Saying Goodbye To New York

Amateur superheroes decked out in their finest spandex and latex swarmed midtown Manhattan this weekend for the eighth annual New York Comic Con, a celebration of comic books, sci-fi and video games. Bryan Pace for New York Daily News 25-year-old Shelly Scarlet dressed as “Red Sonia”. Organizers estimate around 125,000 people will have filed through the convention center over the sold-out four days ending Sunday making it the second largest nerdfest in the country behind the Hulk-sized San Diego Comic Con. Bryan Pace for New York Daily News 28-year-old Ken Crofton dressed as Thanos. But one thing San Diego cant match are the Big Apple beauties. Bryan Pace for New York Daily News 28-year-old Mariana Li as Superwoman. Marisa Semioli, 20, of Staten Island endured plenty of cat calls on the way to the convention floor in her latex and faux-fur Black Cat costume, including from a few uncultured clods who confused her with Catwoman. I got a lot of, I could be your Spider-Man, she said as she was flocked by admirers Saturday. You feel like youre the character, its a great feeling. Bryan Pace for New York Daily News Yaya Han dressed as Madam Hydra. RELATED: HYUNDAI BRINGS THE ULTIMATE ZOMBIE SURVIVAL MACHINE TO COMIC CON Pratt Institute student Molly Glover, a huge Game of Thrones fan, recruited seven friends from school to form a human Iron Throne from the HBO fantasy series. The 20-year-old budding costume designer started in August and made the costume out of fabric and spray-painted pool noodles. Bryan Pace for New York Daily News 25-year-old Sarah Nielsen dressed as Black Widow. I wanted to find people who were willing to contribute and all of my friends graciously accepted, said Glover. Bryan Pace for New York Daily News Stacey Weiland dressed as Mad Moxie from the video game Borderlands. Even Game of Thrones actor Jerome Flynn was impressed, and took time to sit on the throne between signing autographs.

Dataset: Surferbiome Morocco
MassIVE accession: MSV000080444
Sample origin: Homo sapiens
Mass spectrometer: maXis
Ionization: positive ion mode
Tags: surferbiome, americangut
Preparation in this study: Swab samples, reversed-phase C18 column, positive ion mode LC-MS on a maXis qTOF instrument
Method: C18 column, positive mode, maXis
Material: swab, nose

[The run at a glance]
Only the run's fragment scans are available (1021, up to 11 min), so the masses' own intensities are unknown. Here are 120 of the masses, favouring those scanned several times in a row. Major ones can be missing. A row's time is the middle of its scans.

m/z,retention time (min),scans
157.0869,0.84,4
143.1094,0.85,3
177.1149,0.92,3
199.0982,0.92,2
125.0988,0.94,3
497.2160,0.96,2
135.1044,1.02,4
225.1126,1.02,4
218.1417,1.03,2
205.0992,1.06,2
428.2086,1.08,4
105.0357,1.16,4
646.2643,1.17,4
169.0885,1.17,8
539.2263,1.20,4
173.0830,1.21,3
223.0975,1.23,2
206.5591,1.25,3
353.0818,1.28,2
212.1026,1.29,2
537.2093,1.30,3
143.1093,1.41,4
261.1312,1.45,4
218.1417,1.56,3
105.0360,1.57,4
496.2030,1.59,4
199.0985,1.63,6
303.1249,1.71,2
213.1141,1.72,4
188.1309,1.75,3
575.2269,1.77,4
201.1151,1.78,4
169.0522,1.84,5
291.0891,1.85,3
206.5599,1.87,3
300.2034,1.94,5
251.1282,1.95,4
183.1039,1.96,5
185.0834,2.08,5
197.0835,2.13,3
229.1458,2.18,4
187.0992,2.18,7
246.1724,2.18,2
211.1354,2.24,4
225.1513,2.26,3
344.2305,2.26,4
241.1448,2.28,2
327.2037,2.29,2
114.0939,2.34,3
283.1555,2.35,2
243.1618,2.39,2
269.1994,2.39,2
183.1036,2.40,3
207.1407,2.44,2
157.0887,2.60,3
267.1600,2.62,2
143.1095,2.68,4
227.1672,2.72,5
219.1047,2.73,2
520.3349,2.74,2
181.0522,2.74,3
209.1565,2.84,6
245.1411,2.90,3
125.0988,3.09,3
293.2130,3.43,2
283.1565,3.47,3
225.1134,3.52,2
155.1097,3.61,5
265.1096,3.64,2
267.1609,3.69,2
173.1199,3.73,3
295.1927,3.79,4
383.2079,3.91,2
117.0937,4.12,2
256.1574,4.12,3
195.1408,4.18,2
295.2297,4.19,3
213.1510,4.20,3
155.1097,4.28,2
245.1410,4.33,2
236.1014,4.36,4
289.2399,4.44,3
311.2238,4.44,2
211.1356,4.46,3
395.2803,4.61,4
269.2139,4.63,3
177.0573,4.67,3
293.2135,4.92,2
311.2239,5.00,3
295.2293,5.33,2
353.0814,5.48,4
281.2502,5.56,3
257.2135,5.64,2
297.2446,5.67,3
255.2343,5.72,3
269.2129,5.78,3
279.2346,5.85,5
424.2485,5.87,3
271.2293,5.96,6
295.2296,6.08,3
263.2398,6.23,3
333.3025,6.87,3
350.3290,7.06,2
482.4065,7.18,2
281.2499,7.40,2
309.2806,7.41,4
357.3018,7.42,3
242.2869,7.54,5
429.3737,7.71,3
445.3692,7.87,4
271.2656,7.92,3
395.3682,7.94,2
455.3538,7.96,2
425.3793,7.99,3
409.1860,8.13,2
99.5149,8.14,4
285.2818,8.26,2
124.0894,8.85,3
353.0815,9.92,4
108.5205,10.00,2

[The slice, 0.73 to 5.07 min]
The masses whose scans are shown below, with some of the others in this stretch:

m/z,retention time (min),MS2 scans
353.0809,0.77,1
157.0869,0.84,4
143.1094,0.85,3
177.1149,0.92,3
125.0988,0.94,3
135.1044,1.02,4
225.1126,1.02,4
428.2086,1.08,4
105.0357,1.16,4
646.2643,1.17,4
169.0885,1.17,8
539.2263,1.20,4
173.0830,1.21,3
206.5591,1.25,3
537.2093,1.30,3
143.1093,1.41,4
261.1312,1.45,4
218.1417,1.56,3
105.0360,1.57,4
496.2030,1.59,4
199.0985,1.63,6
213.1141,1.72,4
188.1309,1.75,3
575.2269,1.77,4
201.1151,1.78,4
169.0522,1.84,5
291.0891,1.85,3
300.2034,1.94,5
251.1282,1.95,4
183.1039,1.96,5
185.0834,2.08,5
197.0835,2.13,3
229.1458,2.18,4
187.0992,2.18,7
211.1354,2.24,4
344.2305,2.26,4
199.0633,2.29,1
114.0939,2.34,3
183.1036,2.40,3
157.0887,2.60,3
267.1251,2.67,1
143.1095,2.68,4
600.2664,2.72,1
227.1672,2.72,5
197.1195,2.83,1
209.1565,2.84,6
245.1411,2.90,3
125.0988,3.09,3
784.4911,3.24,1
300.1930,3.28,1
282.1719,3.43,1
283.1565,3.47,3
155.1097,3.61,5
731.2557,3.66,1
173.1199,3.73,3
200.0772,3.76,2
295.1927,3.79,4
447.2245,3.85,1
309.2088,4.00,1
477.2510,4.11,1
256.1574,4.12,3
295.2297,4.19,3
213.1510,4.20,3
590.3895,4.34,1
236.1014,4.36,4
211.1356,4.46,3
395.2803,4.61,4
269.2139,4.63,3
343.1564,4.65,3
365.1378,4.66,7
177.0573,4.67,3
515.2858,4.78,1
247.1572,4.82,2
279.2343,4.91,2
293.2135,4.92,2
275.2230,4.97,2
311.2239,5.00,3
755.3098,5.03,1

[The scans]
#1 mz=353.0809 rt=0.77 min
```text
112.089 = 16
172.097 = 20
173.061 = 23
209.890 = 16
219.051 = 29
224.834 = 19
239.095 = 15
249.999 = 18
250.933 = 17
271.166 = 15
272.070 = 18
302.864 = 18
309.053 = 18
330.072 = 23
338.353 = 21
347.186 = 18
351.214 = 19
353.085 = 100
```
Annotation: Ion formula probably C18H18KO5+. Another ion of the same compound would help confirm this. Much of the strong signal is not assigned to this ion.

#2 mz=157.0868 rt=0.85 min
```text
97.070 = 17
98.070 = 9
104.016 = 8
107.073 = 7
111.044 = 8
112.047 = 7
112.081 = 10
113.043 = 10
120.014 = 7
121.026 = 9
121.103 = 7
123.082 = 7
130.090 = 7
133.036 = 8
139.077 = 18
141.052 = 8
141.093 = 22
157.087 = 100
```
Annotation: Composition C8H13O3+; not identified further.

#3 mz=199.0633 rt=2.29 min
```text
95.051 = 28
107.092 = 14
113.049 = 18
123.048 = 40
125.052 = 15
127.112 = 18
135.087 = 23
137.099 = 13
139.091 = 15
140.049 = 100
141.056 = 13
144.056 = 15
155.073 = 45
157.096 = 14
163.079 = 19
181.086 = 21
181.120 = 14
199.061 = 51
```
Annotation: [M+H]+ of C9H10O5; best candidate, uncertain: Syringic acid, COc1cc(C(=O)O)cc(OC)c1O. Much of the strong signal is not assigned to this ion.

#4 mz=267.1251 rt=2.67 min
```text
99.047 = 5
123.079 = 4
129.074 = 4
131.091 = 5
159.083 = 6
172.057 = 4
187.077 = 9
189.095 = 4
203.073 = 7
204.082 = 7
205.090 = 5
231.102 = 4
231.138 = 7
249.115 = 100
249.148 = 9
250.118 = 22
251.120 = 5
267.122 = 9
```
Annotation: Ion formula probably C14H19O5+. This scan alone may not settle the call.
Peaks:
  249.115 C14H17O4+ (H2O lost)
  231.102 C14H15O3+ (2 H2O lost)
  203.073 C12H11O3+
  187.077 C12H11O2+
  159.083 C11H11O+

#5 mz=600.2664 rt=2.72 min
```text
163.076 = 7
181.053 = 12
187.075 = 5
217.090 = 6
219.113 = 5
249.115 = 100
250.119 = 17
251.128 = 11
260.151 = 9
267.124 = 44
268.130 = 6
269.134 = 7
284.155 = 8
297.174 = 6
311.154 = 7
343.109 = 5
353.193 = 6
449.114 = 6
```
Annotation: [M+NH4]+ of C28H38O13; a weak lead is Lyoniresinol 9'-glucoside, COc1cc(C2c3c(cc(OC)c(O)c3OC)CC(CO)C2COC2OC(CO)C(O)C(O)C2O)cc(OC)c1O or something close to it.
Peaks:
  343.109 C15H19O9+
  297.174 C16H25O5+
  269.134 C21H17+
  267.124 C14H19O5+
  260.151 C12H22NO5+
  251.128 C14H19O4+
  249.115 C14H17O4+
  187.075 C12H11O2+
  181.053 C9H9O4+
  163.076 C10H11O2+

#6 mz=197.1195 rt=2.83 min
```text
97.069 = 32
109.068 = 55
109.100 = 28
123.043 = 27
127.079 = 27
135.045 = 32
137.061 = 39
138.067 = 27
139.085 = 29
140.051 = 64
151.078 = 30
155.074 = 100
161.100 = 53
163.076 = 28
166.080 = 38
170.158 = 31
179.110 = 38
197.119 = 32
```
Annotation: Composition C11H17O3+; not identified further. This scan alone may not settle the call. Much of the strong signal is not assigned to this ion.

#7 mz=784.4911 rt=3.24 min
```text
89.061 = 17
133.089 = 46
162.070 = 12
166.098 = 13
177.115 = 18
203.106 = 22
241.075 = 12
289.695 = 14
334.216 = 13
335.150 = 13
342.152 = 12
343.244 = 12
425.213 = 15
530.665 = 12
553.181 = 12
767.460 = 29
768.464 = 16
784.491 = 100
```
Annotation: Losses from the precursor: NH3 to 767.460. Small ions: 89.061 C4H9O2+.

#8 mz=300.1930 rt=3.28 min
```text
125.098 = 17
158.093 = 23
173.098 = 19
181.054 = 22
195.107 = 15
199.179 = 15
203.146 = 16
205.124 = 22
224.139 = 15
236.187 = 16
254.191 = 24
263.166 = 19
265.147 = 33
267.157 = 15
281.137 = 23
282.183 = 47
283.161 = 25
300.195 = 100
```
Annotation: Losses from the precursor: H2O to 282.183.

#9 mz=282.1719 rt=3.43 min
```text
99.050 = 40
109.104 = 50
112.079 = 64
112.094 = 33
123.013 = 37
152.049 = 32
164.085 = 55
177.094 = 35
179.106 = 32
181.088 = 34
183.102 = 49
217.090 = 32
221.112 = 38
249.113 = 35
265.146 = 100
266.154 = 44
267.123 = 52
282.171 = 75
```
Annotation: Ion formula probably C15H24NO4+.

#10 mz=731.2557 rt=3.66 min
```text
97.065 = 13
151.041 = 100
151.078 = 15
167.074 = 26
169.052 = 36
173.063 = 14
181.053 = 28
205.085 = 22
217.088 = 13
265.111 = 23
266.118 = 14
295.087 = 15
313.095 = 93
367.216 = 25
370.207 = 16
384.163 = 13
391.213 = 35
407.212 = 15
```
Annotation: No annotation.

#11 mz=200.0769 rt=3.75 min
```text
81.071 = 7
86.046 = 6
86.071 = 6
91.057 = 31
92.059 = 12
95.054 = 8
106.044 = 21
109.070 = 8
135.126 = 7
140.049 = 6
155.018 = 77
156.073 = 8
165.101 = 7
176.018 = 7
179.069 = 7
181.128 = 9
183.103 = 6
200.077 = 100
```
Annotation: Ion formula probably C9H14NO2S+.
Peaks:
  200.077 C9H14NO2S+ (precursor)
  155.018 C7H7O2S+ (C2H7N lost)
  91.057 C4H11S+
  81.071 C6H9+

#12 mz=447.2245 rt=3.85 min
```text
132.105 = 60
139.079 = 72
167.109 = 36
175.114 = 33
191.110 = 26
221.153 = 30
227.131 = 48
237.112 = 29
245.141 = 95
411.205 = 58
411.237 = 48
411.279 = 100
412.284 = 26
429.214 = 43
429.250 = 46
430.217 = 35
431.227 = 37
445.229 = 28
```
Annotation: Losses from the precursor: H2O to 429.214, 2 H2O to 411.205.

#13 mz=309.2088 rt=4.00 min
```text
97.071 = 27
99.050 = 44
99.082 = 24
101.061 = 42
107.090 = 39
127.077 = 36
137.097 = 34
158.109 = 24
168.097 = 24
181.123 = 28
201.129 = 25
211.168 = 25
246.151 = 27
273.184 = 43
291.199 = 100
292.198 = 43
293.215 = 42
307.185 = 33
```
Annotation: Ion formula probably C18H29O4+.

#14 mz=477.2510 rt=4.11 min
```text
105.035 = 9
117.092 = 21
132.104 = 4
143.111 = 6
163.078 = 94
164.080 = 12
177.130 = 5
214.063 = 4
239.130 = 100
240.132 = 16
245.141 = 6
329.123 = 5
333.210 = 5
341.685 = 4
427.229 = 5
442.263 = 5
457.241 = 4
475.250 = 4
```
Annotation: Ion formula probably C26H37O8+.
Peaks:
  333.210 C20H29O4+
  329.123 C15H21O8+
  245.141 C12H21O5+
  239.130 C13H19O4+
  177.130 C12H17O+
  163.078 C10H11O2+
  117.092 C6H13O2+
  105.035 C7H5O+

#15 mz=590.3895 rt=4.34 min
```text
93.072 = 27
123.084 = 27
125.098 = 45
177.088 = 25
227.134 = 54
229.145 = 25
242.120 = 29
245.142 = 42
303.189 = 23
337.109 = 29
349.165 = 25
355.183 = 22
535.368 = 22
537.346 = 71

Yaya Han dressed as Madam Hydra.